Gender Neutral Restrooms: Where They Are And Why They’re Important

Posted by Bridget Kunz on February 17, 2016

Inclusion for all individuals regardless of their identifying characteristics sounds great on paper, but how does it transition from idea to reality? Through action. Action is exactly what student activists and the Division of Diversity, Equity and Inclusion, in collaboration with Physical Facilities, have taken towards ensuring that students of all gender identities and expressions have a safe space to use a restroom.

There is currently at least one Gender Neutral Restroom in 18 buildings from across main campus to the University Downtown Center, with 48 in total. Here's the scoop on where they are located and what students have to say about them.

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What are Gender Neutral Restrooms and who can use them?

Gender Neutral Restrooms are restrooms designated for use by anyone. Signs are located outside of the restrooms, indicating that "anyone can use this restroom, regardless of gender identity or expression." Whether you identify as heterosexual, as a member of the LGBTQ community, or are unsure, you can use any of these restrooms. 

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Where can Gender Neutral Restrooms be found?

They are located in a variety of facilities, from the University Union to Glenn G. Bartle Library, and more. Specific locations are listed on the Multicultural Resource Center's "Resources" page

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Some individuals may be thinking, "Why do these matter?" "Does anyone even use them?" "How are they a movement towards inclusion?" Well, we asked current students these questions and here is what they had to say:

Rosana Ng, junior psychology major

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"Gender Neutral Restrooms are good for privacy, so that anyone can feel comfortable with who they are and how they identify." 

Anna Vattana, senior biology major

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"It's really awesome that we are making people feel more comfortable with themselves. These restrooms, along with Gender Neutral Housing, are a great way to let everyone be who they are. I'm proud of our school for being so proactive in helping support students' identities."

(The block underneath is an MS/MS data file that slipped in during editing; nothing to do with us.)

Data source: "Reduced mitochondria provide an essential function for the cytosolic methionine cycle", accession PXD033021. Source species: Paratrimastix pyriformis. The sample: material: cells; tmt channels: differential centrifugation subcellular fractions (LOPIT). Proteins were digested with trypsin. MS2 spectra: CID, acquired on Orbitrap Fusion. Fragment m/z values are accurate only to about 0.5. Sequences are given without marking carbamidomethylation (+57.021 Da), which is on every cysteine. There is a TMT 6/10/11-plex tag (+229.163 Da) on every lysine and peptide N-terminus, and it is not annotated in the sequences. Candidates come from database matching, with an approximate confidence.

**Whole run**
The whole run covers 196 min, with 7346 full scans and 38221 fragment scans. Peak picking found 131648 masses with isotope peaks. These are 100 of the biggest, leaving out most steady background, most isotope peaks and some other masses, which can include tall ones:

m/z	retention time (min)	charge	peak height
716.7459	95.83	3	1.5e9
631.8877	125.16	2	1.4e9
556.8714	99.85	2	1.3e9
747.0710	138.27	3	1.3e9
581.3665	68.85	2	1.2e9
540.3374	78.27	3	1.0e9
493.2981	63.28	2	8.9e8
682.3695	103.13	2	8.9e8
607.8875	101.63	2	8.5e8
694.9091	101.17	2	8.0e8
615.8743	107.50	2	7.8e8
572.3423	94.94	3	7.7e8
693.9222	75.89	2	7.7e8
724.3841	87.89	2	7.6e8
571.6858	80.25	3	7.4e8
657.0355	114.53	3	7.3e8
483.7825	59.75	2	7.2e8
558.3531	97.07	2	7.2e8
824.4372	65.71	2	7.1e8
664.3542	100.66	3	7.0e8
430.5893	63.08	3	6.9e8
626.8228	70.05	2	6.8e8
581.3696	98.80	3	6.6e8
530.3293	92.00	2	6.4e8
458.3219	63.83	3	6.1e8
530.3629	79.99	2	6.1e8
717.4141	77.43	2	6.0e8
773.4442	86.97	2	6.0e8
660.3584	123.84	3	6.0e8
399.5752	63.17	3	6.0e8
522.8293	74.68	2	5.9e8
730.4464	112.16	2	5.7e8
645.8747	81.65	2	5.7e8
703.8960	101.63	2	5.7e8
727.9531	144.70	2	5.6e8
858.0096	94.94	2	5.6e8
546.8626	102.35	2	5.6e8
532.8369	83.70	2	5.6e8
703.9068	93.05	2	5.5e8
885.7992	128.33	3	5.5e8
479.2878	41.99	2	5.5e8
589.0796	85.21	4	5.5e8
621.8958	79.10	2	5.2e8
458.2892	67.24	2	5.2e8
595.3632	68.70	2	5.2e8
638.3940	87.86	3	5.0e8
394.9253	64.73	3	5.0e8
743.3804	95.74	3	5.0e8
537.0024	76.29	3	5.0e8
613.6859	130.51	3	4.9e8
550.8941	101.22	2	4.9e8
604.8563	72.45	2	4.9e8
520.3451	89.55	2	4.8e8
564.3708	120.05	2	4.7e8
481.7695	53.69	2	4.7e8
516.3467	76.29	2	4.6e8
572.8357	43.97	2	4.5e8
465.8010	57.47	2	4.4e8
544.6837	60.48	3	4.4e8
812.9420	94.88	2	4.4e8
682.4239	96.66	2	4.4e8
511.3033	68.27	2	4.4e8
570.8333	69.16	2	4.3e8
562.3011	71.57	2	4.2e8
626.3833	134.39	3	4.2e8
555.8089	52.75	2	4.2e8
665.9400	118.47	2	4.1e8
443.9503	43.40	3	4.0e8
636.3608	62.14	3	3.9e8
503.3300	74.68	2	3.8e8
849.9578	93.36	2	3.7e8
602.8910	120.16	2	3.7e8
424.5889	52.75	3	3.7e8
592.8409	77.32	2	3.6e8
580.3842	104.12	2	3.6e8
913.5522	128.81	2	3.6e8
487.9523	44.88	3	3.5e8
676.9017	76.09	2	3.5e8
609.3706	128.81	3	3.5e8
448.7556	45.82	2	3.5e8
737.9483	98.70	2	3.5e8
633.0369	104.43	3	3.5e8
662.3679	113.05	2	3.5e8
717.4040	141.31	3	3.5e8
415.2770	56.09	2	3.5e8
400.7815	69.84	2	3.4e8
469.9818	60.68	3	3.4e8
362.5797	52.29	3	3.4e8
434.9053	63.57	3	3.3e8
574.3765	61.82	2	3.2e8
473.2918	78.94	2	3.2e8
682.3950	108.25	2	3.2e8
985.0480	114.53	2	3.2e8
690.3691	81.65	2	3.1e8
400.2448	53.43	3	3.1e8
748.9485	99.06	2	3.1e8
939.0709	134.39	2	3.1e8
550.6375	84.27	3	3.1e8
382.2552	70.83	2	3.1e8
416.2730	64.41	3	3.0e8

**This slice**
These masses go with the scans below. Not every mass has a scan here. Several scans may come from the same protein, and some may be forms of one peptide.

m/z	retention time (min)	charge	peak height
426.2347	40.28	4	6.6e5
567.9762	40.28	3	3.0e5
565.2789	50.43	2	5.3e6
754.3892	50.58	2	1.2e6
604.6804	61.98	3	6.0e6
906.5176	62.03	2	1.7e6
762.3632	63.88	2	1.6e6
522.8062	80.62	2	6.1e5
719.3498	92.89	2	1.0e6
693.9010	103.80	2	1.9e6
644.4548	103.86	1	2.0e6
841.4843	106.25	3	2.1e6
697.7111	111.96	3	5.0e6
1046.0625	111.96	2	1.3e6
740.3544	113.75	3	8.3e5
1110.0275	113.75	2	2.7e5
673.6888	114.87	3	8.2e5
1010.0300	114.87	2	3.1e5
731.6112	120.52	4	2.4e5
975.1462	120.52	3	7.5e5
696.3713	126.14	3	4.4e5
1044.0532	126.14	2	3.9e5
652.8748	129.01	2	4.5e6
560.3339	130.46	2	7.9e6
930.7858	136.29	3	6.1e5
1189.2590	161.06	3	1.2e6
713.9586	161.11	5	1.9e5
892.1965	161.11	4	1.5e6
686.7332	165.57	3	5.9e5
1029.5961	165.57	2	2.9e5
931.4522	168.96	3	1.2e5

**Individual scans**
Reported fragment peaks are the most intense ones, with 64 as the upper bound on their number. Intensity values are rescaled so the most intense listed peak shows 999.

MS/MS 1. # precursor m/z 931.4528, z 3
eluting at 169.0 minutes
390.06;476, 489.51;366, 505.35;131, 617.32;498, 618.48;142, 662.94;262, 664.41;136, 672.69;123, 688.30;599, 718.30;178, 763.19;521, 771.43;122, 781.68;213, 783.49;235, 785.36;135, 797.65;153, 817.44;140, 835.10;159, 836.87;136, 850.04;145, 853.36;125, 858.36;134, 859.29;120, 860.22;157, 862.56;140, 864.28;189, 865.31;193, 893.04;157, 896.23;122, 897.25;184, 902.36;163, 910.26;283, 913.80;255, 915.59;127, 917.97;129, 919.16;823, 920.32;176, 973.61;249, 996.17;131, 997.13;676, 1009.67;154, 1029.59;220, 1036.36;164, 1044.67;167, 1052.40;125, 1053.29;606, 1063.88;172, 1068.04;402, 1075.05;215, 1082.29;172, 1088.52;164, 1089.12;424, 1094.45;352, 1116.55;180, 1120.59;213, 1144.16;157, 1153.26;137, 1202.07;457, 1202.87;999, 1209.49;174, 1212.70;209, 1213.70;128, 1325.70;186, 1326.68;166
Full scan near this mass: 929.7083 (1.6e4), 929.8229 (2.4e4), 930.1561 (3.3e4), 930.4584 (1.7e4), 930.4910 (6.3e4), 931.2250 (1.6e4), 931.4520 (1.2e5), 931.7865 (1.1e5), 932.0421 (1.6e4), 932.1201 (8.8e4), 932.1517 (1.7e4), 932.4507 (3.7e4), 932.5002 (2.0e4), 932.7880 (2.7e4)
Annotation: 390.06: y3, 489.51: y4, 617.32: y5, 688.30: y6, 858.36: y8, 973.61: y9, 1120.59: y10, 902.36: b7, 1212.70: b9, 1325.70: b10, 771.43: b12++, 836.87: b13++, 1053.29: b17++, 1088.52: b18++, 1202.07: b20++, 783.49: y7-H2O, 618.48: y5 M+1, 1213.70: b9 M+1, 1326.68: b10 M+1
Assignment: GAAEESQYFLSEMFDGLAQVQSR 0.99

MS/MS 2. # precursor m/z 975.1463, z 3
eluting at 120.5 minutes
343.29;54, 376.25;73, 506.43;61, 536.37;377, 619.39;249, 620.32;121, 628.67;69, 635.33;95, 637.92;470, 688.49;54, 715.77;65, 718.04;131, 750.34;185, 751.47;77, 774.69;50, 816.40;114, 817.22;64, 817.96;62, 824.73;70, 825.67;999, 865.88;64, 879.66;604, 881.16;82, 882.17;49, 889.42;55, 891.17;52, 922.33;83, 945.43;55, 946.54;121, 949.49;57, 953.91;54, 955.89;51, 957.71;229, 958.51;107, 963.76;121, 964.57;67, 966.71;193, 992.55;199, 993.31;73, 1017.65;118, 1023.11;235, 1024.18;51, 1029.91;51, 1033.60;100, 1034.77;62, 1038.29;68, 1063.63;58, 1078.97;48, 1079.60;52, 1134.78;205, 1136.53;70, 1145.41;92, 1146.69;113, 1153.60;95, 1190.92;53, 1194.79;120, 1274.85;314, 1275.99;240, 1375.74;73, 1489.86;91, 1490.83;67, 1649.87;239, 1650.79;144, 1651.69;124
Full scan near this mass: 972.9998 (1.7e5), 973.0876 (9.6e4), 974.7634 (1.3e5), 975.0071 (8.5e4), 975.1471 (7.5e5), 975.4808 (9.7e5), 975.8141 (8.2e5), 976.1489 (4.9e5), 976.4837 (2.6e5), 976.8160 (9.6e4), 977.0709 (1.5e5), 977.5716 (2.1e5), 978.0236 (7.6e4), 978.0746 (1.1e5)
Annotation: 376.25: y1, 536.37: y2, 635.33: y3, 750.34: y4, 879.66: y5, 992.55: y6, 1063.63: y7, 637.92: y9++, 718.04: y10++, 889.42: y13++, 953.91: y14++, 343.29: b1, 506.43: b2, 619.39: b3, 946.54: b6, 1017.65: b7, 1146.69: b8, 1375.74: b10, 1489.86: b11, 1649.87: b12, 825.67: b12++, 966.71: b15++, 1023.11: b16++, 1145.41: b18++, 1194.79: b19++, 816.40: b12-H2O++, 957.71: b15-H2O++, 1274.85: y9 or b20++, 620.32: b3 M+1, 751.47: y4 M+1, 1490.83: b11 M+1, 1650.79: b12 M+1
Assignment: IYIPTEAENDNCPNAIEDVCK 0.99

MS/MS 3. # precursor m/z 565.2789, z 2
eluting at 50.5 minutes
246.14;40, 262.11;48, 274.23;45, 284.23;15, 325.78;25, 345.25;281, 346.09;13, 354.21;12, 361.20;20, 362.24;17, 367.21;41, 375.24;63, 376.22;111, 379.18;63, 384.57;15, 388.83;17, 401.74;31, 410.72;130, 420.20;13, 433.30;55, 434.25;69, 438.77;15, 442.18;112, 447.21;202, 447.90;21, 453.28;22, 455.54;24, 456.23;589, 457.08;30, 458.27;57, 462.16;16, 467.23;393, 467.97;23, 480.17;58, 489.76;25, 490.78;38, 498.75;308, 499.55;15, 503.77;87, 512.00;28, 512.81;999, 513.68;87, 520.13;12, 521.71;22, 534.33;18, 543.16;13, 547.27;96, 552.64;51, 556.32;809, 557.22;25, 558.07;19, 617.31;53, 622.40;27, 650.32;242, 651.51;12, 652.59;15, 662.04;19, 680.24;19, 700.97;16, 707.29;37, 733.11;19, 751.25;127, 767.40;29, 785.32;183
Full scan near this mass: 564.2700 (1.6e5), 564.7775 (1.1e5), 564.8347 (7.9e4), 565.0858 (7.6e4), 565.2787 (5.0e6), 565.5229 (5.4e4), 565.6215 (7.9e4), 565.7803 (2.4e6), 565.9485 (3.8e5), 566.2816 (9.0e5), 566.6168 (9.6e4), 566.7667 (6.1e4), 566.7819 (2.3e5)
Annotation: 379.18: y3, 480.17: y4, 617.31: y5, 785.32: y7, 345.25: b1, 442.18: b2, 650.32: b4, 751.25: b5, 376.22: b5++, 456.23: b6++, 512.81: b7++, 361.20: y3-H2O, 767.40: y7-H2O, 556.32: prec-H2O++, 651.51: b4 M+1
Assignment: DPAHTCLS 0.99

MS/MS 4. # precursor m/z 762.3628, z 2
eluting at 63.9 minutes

Duncan McInnes, junior graphic design and spanish major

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"I personally know several students that don't fall into the gender binary, so it's a great step forward towards equality to have Gender Neutral Restrooms as an option. I think, looking ahead, it would be even better to have more of them, so individuals don't have to go out of their way to find them." 

Leslie Li, junior chemistry major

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"They are certainly a step in the right direction towards becoming a more inclusive campus community."

Donald Lodge, recent graduate (sixth from the left)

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"Hearing that Binghamton now has Gender Neutral Restrooms excites me, not only as a Binghamton University alum, but as a former Rainbow Pride Union director. Seeing an unnecessarily gendered bathroom in any public space is grating. I remember how me and a few others from Rainbow Pride Union, including the current director, Nicole Perlman, started a campus-wide dialogue on the importance of trans issues. We partnered with the Equality Project to reach out to several groups and start advocating for Gender Neutral Restrooms." 

Donald is a member of the Class of 2014, graduating with a BA in political science and in Chinese studies. He is currently a policy analyst for the University of Rochester and a legislative assistant for the City of Rochester.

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